• Dharma Combat: Roshi vs. Rinpoche Paid Member

    Sometime in the early 1970s, two Buddhist masters met in Cambridge, Massachusetts. One of them, Kalu Rinpoche, was a renowned Tibetan meditation master who had spent many years in solitary retreat in the remote mountain caves of Tibet. The other was Seung Sahn, a Korean Zen master who had recently come to the United States and was supporting himself by working in a Providence, Rhode Island, Laundromat, slowly planting the seeds of Zen in the minds of those coming to wash their clothes. At this now famous meeting of enlightened minds, Seung Sahn held up an orange and, in classic Zen dharma combat fashion, demanded, "What is this?" Kalu Rinpoche just looked at him, wonderingly. Again Master Seung Sahn asked, "What is this?" Finally Rinpoche turned to his translator and asked, "Don't they have oranges in Korea?" More »
  • Thank you to Enkyo Roshi and Sharon Salzberg Paid Member

    Well, nothing lasts forever. This week, Roshi Pat Enkyo O'Hara's Tricycle Retreat, "Ease and Joy in Your Practice and Life," wraps up, as does the Tricycle Book Club discussion of Sharon Salzberg's book Real Happiness. Both events considerably brightened up an otherwsie gloomy February here at Tricycle! To both Enkyo Roshi and Sharon Salzberg, thank you very much for the gift of the dharma you've given us. Thank you for being available, generous, and patient throughout the month! A participant in the Week 4 discussion of the retreat put it beautifully: More »
  • Where do we go from here?: Day 28 of the 28-day meditation challenge Paid Member

    We did it! We just finished sitting together in the office for the final day of the 28-day meditation challenge. It feels good. Now we're all completely enlightened and we'll never have to meditate again. Just kidding. While the 28-day challenge has been a wonderful experience for all of us here at Tricycle—and hopefully for all of you—the real challenge is keeping up the meditation practice moving forward. Ideally, this experience has given you a taste of what a consistent meditation practice can do for your overall well-being and will provide you with the inspiration that you need to continue. For tips of maintaining your practice, check out Sharon's article on how to sustain your practice ("Sticking with It") in the most recent issue of Tricycle. More »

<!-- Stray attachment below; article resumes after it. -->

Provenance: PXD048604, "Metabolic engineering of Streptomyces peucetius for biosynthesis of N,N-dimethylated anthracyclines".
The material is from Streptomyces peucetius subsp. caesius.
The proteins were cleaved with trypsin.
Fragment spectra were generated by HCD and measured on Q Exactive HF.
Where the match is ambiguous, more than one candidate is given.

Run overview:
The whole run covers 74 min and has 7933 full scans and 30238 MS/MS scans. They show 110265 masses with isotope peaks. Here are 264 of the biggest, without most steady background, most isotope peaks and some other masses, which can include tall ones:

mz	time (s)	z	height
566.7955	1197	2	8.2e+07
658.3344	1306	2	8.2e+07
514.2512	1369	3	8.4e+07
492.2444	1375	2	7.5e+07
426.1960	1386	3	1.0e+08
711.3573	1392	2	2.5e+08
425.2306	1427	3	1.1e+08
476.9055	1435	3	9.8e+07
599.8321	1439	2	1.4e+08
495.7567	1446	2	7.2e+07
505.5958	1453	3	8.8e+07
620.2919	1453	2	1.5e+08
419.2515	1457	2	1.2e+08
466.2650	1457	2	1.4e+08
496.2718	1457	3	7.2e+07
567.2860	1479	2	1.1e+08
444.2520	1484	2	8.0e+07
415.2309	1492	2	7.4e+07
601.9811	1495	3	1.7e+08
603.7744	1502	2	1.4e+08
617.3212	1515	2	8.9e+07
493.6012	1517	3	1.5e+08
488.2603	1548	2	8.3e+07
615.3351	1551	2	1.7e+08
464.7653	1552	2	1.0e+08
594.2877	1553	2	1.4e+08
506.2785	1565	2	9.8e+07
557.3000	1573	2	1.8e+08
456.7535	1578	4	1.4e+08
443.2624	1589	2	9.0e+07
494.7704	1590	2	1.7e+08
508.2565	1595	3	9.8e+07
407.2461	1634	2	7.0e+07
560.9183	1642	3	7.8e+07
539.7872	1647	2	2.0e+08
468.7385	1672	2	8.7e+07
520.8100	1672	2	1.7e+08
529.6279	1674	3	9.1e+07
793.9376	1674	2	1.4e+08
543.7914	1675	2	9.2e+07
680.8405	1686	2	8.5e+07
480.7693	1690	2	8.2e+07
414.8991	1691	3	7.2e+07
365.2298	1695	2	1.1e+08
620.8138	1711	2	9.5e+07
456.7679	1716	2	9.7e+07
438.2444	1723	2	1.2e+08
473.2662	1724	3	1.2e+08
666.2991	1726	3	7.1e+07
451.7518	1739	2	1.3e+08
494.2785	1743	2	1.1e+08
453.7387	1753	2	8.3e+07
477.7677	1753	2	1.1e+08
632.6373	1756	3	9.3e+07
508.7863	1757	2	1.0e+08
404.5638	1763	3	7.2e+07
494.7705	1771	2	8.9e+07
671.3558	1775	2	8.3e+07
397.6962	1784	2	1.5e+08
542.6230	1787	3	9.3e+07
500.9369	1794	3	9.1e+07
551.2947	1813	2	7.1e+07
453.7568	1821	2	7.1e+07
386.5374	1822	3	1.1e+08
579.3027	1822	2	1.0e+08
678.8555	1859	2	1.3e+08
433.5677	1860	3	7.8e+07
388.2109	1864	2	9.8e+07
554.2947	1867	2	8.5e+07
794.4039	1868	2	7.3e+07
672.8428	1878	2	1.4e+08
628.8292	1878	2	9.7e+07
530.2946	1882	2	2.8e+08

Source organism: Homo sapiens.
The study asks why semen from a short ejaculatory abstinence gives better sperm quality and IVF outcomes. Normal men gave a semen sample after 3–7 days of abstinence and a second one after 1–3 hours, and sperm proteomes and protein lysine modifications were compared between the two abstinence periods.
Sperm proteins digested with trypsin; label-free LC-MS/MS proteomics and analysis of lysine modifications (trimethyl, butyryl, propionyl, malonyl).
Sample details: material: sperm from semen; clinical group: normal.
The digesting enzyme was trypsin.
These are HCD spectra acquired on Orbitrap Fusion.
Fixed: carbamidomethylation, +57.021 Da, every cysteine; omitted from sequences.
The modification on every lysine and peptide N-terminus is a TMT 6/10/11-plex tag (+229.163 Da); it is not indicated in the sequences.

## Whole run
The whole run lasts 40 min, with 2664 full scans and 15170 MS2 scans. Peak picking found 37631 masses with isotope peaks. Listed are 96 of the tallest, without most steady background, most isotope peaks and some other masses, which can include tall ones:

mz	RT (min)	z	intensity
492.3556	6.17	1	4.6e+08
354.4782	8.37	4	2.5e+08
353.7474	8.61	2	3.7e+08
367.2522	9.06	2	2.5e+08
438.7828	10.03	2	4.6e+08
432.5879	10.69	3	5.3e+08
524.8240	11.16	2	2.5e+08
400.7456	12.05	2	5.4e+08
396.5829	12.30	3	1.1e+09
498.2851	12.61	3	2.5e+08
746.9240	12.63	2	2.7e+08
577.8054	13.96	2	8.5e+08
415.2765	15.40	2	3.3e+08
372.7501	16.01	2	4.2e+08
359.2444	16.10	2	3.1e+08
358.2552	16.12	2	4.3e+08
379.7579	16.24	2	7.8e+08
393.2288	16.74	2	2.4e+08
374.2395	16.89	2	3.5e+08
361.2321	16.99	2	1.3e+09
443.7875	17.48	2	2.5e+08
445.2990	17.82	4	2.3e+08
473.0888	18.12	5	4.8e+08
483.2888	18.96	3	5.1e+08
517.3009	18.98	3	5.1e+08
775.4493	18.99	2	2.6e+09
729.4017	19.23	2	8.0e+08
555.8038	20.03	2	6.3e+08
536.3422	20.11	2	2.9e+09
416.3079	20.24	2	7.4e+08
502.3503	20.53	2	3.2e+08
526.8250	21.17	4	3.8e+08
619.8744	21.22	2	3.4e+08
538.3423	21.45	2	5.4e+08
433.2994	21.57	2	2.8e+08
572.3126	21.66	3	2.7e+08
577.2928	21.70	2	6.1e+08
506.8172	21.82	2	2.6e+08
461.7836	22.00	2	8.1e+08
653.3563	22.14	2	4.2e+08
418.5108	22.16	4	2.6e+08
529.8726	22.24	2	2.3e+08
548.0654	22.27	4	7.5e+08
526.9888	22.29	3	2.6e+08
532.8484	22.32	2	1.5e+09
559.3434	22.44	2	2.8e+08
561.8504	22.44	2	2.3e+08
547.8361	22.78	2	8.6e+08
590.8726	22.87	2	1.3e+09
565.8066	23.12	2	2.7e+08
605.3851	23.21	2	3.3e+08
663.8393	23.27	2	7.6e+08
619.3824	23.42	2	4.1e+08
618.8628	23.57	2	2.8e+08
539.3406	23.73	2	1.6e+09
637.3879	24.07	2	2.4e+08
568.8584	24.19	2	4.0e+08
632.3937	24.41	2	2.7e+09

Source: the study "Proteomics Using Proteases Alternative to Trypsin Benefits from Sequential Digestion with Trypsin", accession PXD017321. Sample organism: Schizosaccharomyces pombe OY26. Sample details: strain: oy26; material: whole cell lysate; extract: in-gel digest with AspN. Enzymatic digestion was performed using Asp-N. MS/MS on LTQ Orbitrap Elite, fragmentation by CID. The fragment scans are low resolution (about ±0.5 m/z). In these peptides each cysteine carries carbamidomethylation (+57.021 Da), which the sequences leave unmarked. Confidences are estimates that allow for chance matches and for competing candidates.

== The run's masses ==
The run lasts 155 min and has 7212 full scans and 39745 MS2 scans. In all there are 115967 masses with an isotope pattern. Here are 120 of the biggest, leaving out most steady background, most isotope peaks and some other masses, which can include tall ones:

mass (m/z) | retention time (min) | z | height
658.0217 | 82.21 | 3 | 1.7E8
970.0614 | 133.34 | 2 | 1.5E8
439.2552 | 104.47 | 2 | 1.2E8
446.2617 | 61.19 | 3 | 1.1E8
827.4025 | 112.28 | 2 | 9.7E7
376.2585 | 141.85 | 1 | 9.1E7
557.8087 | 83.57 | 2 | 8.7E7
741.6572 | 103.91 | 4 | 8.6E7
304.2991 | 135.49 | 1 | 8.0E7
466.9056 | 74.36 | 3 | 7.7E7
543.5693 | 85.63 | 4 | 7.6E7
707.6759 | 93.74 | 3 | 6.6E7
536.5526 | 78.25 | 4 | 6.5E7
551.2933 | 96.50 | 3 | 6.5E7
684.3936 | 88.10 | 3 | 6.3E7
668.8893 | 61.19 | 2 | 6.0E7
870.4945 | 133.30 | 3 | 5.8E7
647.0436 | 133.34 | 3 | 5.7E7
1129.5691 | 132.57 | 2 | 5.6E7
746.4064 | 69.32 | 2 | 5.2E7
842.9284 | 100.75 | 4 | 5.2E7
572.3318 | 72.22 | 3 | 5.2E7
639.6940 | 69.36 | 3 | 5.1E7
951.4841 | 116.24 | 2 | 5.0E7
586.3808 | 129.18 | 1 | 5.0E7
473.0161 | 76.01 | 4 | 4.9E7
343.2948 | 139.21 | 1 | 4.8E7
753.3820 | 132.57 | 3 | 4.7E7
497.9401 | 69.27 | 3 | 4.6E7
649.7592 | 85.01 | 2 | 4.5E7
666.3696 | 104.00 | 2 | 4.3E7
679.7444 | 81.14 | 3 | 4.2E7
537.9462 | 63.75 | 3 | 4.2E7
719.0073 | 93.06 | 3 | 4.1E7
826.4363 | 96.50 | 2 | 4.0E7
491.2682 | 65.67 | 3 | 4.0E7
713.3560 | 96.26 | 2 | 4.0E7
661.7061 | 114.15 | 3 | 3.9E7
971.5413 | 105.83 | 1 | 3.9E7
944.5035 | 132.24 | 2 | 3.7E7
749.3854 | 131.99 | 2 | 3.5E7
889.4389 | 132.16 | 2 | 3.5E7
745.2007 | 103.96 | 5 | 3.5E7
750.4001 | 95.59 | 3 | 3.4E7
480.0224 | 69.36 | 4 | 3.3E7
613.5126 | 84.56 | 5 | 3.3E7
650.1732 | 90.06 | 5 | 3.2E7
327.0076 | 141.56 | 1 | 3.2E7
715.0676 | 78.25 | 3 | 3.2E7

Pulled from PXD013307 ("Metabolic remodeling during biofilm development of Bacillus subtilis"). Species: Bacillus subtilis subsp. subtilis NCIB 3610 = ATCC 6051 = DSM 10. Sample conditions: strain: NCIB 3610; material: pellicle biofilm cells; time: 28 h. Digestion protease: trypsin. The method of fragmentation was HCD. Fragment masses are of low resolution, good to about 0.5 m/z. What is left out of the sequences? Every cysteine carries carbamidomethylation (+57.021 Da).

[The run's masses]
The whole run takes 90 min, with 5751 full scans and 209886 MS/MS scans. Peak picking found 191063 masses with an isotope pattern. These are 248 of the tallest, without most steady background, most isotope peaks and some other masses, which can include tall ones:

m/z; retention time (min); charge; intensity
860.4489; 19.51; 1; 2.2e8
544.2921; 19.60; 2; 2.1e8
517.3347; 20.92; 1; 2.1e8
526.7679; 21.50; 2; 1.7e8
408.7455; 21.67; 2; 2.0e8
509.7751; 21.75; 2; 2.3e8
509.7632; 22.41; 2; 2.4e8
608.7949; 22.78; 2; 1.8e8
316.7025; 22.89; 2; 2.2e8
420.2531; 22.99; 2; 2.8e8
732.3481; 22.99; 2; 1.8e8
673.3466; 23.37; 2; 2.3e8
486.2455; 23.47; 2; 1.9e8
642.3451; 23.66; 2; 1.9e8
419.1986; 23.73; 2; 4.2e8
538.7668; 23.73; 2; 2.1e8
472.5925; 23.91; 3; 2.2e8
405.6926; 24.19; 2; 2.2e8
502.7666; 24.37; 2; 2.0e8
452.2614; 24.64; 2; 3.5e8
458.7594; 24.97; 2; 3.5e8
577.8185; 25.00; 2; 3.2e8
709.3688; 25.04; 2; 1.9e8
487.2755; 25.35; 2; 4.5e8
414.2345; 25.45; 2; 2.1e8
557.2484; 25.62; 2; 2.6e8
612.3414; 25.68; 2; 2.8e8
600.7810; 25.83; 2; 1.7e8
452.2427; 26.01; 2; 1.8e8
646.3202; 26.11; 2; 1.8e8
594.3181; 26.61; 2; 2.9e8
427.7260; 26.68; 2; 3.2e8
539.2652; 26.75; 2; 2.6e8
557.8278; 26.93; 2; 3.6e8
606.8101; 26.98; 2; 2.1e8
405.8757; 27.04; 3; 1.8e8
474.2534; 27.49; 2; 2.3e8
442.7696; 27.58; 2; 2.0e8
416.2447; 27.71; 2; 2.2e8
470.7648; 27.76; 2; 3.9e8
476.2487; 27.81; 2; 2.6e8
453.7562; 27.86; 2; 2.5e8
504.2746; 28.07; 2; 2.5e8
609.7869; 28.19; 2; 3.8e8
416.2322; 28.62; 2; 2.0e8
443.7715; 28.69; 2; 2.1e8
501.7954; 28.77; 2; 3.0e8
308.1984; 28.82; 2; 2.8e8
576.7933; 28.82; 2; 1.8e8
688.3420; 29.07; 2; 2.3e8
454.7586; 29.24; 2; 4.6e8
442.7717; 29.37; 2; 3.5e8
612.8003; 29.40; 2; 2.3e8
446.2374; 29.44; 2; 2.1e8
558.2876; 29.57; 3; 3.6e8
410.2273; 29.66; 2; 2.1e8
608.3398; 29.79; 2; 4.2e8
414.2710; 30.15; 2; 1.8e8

• Where is the love?: Day 25 of the meditation challenge Paid Member

    In Real Happiness Sharon tells us about one of her students who thought “the whole idea of lovingkindness meditation seemed hokey and rote to her, but she focused on the phrases nevertheless.” I’ve thought the same exact thing about lovingkindness meditation. It’s a group hug, mushy, mawkish. As much as I like the idea of lovingkindness in theory, I’ve never taken it very seriously. I might say to myself “May I be happy,” a few times and think of my mom for a while, but sooner or later—usually around the time I start trying to extend that warm feeling to some jerk or other—it just starts to feel silly and I go back to the serious business of trying to develop concentration. More »
  • At the Book Club: A discussion of Living This Life Fully: Stories and Teachings of Munindra Paid Member

    “Munindra’s message is that we can go the distance,” writes Mirka Knaster in Living This Life Fully: Stories and Teachings of Munindra (Shambhala, 2010, $21.95 paper, 274 pp.), the first book about the highly revered and influential Bengali Vipassana teacher. It’s a testament to Anagarika Munindra’s character that this message comes across so effortlessly on the written page. Though the book includes previously unpublished material from his formal teachings, it’s the stories and memories shared by his devoted students that fully bring Munindra and his dharma to life. Knaster, a scholar, writer, and Vipassana practitioner, skillfully weaves these teachings and personal stories into 16 chapters, each assigned a specific quality of an enlightened being—from mindfulness to equanimity—that Munindra embodied. More »
  • The Weather is Just the Weather: Birth of a Tricycle Article Paid Member

    In late September 2010 I traveled by train to Cambridge, Massachusetts. As I passed through Rhode Island, bored, tired, hungry—all the small negatives that combined make travel a magical experience—I remembered some snippets of history, King Philip's War, William Blackstone leaving Boston on the back of a bull ("The Puritan court ordered his house burned down"), the birthplace of American industry, and so on, and read about it in fragments and snatches on my cellphone. More »